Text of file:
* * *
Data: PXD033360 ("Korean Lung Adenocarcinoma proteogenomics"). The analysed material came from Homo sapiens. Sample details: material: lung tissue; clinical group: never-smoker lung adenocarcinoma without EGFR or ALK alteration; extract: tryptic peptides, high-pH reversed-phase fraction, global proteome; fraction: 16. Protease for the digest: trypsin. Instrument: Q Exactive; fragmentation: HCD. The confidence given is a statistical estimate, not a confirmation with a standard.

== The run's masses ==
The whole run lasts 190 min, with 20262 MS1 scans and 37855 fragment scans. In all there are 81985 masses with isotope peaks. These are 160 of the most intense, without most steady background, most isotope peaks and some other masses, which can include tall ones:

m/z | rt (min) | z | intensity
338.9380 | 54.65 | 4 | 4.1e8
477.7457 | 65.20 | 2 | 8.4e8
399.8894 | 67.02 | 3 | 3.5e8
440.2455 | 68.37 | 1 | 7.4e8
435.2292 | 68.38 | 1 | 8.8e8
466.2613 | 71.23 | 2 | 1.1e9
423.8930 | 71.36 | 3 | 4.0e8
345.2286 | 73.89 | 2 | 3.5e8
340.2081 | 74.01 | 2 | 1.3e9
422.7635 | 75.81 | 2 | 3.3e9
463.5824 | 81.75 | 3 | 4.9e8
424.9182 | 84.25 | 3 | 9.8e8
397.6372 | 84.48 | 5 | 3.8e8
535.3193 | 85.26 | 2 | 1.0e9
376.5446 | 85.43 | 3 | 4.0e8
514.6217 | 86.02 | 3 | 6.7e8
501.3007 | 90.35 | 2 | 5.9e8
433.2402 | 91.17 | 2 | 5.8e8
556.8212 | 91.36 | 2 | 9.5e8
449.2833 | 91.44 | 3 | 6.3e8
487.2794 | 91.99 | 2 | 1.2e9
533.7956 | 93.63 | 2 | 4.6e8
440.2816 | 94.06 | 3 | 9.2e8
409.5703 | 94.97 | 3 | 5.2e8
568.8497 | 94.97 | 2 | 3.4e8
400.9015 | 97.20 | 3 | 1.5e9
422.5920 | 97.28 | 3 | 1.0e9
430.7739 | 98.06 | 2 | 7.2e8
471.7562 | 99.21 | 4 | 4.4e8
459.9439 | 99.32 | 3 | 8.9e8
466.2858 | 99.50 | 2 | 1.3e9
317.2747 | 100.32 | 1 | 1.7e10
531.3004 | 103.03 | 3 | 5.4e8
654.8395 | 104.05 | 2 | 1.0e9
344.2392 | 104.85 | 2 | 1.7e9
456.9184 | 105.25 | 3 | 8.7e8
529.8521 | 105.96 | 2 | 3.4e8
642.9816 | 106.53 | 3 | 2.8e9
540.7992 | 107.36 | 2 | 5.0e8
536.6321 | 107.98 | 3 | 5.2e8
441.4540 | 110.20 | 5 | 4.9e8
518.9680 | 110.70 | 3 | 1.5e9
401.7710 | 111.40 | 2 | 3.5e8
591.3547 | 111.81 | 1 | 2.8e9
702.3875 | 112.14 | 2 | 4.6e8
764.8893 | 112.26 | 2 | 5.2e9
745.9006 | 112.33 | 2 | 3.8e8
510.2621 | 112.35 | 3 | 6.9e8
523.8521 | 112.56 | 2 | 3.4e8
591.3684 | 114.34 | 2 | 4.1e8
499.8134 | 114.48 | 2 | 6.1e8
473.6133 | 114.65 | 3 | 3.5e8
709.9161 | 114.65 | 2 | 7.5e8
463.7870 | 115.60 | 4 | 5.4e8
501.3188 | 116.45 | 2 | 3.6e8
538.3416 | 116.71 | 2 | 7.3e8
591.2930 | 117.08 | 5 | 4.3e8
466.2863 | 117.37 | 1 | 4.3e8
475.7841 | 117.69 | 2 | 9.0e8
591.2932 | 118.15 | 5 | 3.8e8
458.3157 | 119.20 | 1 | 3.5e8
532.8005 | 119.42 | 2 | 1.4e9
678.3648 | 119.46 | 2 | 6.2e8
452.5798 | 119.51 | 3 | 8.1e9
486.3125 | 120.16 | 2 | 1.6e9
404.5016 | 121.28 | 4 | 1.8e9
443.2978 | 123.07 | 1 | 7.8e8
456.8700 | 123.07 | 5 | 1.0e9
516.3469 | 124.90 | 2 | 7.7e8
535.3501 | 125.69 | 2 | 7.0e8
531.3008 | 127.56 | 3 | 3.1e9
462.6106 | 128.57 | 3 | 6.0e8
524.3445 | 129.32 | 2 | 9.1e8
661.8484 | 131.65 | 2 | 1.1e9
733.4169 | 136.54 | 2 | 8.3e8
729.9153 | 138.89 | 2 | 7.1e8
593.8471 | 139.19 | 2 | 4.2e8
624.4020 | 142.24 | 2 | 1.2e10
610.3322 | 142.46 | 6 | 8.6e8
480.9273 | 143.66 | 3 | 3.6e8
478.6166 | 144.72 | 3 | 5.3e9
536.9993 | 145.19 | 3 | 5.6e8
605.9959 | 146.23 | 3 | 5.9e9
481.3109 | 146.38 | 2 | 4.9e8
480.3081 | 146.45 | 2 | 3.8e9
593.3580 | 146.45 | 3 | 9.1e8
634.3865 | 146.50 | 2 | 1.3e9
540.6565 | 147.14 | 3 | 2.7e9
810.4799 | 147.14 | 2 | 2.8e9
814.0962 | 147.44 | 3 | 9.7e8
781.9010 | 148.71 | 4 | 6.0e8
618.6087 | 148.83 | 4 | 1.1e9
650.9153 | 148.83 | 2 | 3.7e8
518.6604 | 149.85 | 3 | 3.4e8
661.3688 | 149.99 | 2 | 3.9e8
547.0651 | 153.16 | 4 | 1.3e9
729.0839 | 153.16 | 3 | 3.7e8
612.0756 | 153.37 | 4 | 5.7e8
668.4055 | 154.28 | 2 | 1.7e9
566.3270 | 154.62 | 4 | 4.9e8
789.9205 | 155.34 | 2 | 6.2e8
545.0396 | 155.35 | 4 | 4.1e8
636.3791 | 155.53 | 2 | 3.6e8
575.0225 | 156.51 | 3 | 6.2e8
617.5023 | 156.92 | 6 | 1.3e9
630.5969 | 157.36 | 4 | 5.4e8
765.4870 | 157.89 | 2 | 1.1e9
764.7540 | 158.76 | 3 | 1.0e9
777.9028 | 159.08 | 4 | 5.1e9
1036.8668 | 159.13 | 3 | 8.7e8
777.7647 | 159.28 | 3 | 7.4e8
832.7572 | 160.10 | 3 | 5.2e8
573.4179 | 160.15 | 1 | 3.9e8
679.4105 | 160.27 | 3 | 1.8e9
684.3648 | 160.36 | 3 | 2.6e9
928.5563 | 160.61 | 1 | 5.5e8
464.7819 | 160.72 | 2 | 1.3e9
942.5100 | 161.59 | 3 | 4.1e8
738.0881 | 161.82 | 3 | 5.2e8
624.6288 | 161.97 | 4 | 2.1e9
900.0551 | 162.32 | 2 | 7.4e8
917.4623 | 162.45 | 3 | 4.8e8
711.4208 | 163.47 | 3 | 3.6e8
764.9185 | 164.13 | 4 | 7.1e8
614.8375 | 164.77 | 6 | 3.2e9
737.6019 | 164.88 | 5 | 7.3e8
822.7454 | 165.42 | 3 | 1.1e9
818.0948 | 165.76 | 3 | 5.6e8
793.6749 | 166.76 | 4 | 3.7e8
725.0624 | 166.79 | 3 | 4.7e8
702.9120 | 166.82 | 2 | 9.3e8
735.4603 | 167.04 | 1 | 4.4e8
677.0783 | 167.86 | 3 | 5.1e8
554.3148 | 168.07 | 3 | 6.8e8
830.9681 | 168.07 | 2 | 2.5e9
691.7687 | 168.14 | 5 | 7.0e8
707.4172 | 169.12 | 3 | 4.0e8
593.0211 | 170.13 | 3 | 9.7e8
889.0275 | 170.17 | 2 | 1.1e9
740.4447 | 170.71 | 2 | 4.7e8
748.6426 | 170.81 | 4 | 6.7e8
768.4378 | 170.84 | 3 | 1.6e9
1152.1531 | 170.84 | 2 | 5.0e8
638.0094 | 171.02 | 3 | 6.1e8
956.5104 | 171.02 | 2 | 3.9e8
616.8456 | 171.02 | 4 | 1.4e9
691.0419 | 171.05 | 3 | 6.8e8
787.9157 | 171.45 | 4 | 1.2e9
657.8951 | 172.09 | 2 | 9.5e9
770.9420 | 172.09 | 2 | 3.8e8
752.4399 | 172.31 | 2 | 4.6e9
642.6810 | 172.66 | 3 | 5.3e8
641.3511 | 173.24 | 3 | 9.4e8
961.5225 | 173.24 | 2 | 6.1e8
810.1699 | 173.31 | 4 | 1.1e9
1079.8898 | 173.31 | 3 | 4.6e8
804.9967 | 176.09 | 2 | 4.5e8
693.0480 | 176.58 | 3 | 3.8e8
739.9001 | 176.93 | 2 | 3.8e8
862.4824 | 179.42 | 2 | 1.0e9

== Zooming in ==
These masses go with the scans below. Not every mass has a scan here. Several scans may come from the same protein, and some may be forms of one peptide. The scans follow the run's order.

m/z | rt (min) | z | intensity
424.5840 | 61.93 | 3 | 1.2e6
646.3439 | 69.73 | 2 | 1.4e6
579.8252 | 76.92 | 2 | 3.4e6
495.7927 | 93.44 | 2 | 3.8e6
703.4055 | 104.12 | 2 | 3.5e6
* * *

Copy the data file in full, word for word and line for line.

Data: PXD033360 ("Korean Lung Adenocarcinoma proteogenomics"). The analysed material came from Homo sapiens. Sample details: material: lung tissue; clinical group: never-smoker lung adenocarcinoma without EGFR or ALK alteration; extract: tryptic peptides, high-pH reversed-phase fraction, global proteome; fraction: 16. Protease for the digest: trypsin. Instrument: Q Exactive; fragmentation: HCD. The confidence given is a statistical estimate, not a confirmation with a standard.

== The run's masses ==
The whole run lasts 190 min, with 20262 MS1 scans and 37855 fragment scans. In all there are 81985 masses with isotope peaks. These are 160 of the most intense, without most steady background, most isotope peaks and some other masses, which can include tall ones:

m/z | rt (min) | z | intensity
338.9380 | 54.65 | 4 | 4.1e8
477.7457 | 65.20 | 2 | 8.4e8
399.8894 | 67.02 | 3 | 3.5e8
440.2455 | 68.37 | 1 | 7.4e8
435.2292 | 68.38 | 1 | 8.8e8
466.2613 | 71.23 | 2 | 1.1e9
423.8930 | 71.36 | 3 | 4.0e8
345.2286 | 73.89 | 2 | 3.5e8
340.2081 | 74.01 | 2 | 1.3e9
422.7635 | 75.81 | 2 | 3.3e9
463.5824 | 81.75 | 3 | 4.9e8
424.9182 | 84.25 | 3 | 9.8e8
397.6372 | 84.48 | 5 | 3.8e8
535.3193 | 85.26 | 2 | 1.0e9
376.5446 | 85.43 | 3 | 4.0e8
514.6217 | 86.02 | 3 | 6.7e8
501.3007 | 90.35 | 2 | 5.9e8
433.2402 | 91.17 | 2 | 5.8e8
556.8212 | 91.36 | 2 | 9.5e8
449.2833 | 91.44 | 3 | 6.3e8
487.2794 | 91.99 | 2 | 1.2e9
533.7956 | 93.63 | 2 | 4.6e8
440.2816 | 94.06 | 3 | 9.2e8
409.5703 | 94.97 | 3 | 5.2e8
568.8497 | 94.97 | 2 | 3.4e8
400.9015 | 97.20 | 3 | 1.5e9
422.5920 | 97.28 | 3 | 1.0e9
430.7739 | 98.06 | 2 | 7.2e8
471.7562 | 99.21 | 4 | 4.4e8
459.9439 | 99.32 | 3 | 8.9e8
466.2858 | 99.50 | 2 | 1.3e9
317.2747 | 100.32 | 1 | 1.7e10
531.3004 | 103.03 | 3 | 5.4e8
654.8395 | 104.05 | 2 | 1.0e9
344.2392 | 104.85 | 2 | 1.7e9
456.9184 | 105.25 | 3 | 8.7e8
529.8521 | 105.96 | 2 | 3.4e8
642.9816 | 106.53 | 3 | 2.8e9
540.7992 | 107.36 | 2 | 5.0e8
536.6321 | 107.98 | 3 | 5.2e8
441.4540 | 110.20 | 5 | 4.9e8
518.9680 | 110.70 | 3 | 1.5e9
401.7710 | 111.40 | 2 | 3.5e8
591.3547 | 111.81 | 1 | 2.8e9
702.3875 | 112.14 | 2 | 4.6e8
764.8893 | 112.26 | 2 | 5.2e9
745.9006 | 112.33 | 2 | 3.8e8
510.2621 | 112.35 | 3 | 6.9e8
523.8521 | 112.56 | 2 | 3.4e8
591.3684 | 114.34 | 2 | 4.1e8
499.8134 | 114.48 | 2 | 6.1e8
473.6133 | 114.65 | 3 | 3.5e8
709.9161 | 114.65 | 2 | 7.5e8
463.7870 | 115.60 | 4 | 5.4e8
501.3188 | 116.45 | 2 | 3.6e8
538.3416 | 116.71 | 2 | 7.3e8
591.2930 | 117.08 | 5 | 4.3e8
466.2863 | 117.37 | 1 | 4.3e8
475.7841 | 117.69 | 2 | 9.0e8
591.2932 | 118.15 | 5 | 3.8e8
458.3157 | 119.20 | 1 | 3.5e8
532.8005 | 119.42 | 2 | 1.4e9
678.3648 | 119.46 | 2 | 6.2e8
452.5798 | 119.51 | 3 | 8.1e9
486.3125 | 120.16 | 2 | 1.6e9
404.5016 | 121.28 | 4 | 1.8e9
443.2978 | 123.07 | 1 | 7.8e8
456.8700 | 123.07 | 5 | 1.0e9
516.3469 | 124.90 | 2 | 7.7e8
535.3501 | 125.69 | 2 | 7.0e8
531.3008 | 127.56 | 3 | 3.1e9
462.6106 | 128.57 | 3 | 6.0e8
524.3445 | 129.32 | 2 | 9.1e8
661.8484 | 131.65 | 2 | 1.1e9
733.4169 | 136.54 | 2 | 8.3e8
729.9153 | 138.89 | 2 | 7.1e8
593.8471 | 139.19 | 2 | 4.2e8
624.4020 | 142.24 | 2 | 1.2e10
610.3322 | 142.46 | 6 | 8.6e8
480.9273 | 143.66 | 3 | 3.6e8
478.6166 | 144.72 | 3 | 5.3e9
536.9993 | 145.19 | 3 | 5.6e8
605.9959 | 146.23 | 3 | 5.9e9
481.3109 | 146.38 | 2 | 4.9e8
480.3081 | 146.45 | 2 | 3.8e9
593.3580 | 146.45 | 3 | 9.1e8
634.3865 | 146.50 | 2 | 1.3e9
540.6565 | 147.14 | 3 | 2.7e9
810.4799 | 147.14 | 2 | 2.8e9
814.0962 | 147.44 | 3 | 9.7e8
781.9010 | 148.71 | 4 | 6.0e8
618.6087 | 148.83 | 4 | 1.1e9
650.9153 | 148.83 | 2 | 3.7e8
518.6604 | 149.85 | 3 | 3.4e8
661.3688 | 149.99 | 2 | 3.9e8
547.0651 | 153.16 | 4 | 1.3e9
729.0839 | 153.16 | 3 | 3.7e8
612.0756 | 153.37 | 4 | 5.7e8
668.4055 | 154.28 | 2 | 1.7e9
566.3270 | 154.62 | 4 | 4.9e8
789.9205 | 155.34 | 2 | 6.2e8
545.0396 | 155.35 | 4 | 4.1e8
636.3791 | 155.53 | 2 | 3.6e8
575.0225 | 156.51 | 3 | 6.2e8
617.5023 | 156.92 | 6 | 1.3e9
630.5969 | 157.36 | 4 | 5.4e8
765.4870 | 157.89 | 2 | 1.1e9
764.7540 | 158.76 | 3 | 1.0e9
777.9028 | 159.08 | 4 | 5.1e9
1036.8668 | 159.13 | 3 | 8.7e8
777.7647 | 159.28 | 3 | 7.4e8
832.7572 | 160.10 | 3 | 5.2e8
573.4179 | 160.15 | 1 | 3.9e8
679.4105 | 160.27 | 3 | 1.8e9
684.3648 | 160.36 | 3 | 2.6e9
928.5563 | 160.61 | 1 | 5.5e8
464.7819 | 160.72 | 2 | 1.3e9
942.5100 | 161.59 | 3 | 4.1e8
738.0881 | 161.82 | 3 | 5.2e8
624.6288 | 161.97 | 4 | 2.1e9
900.0551 | 162.32 | 2 | 7.4e8
917.4623 | 162.45 | 3 | 4.8e8
711.4208 | 163.47 | 3 | 3.6e8
764.9185 | 164.13 | 4 | 7.1e8
614.8375 | 164.77 | 6 | 3.2e9
737.6019 | 164.88 | 5 | 7.3e8
822.7454 | 165.42 | 3 | 1.1e9
818.0948 | 165.76 | 3 | 5.6e8
793.6749 | 166.76 | 4 | 3.7e8
725.0624 | 166.79 | 3 | 4.7e8
702.9120 | 166.82 | 2 | 9.3e8
735.4603 | 167.04 | 1 | 4.4e8
677.0783 | 167.86 | 3 | 5.1e8
554.3148 | 168.07 | 3 | 6.8e8
830.9681 | 168.07 | 2 | 2.5e9
691.7687 | 168.14 | 5 | 7.0e8
707.4172 | 169.12 | 3 | 4.0e8
593.0211 | 170.13 | 3 | 9.7e8
889.0275 | 170.17 | 2 | 1.1e9
740.4447 | 170.71 | 2 | 4.7e8
748.6426 | 170.81 | 4 | 6.7e8
768.4378 | 170.84 | 3 | 1.6e9
1152.1531 | 170.84 | 2 | 5.0e8
638.0094 | 171.02 | 3 | 6.1e8
956.5104 | 171.02 | 2 | 3.9e8
616.8456 | 171.02 | 4 | 1.4e9
691.0419 | 171.05 | 3 | 6.8e8
787.9157 | 171.45 | 4 | 1.2e9
657.8951 | 172.09 | 2 | 9.5e9
770.9420 | 172.09 | 2 | 3.8e8
752.4399 | 172.31 | 2 | 4.6e9
642.6810 | 172.66 | 3 | 5.3e8
641.3511 | 173.24 | 3 | 9.4e8
961.5225 | 173.24 | 2 | 6.1e8
810.1699 | 173.31 | 4 | 1.1e9
1079.8898 | 173.31 | 3 | 4.6e8
804.9967 | 176.09 | 2 | 4.5e8
693.0480 | 176.58 | 3 | 3.8e8
739.9001 | 176.93 | 2 | 3.8e8
862.4824 | 179.42 | 2 | 1.0e9

== Zooming in ==
These masses go with the scans below. Not every mass has a scan here. Several scans may come from the same protein, and some may be forms of one peptide. The scans follow the run's order.

m/z | rt (min) | z | intensity
424.5840 | 61.93 | 3 | 1.2e6
646.3439 | 69.73 | 2 | 1.4e6
579.8252 | 76.92 | 2 | 3.4e6
495.7927 | 93.44 | 2 | 3.8e6
703.4055 | 104.12 | 2 | 3.5e6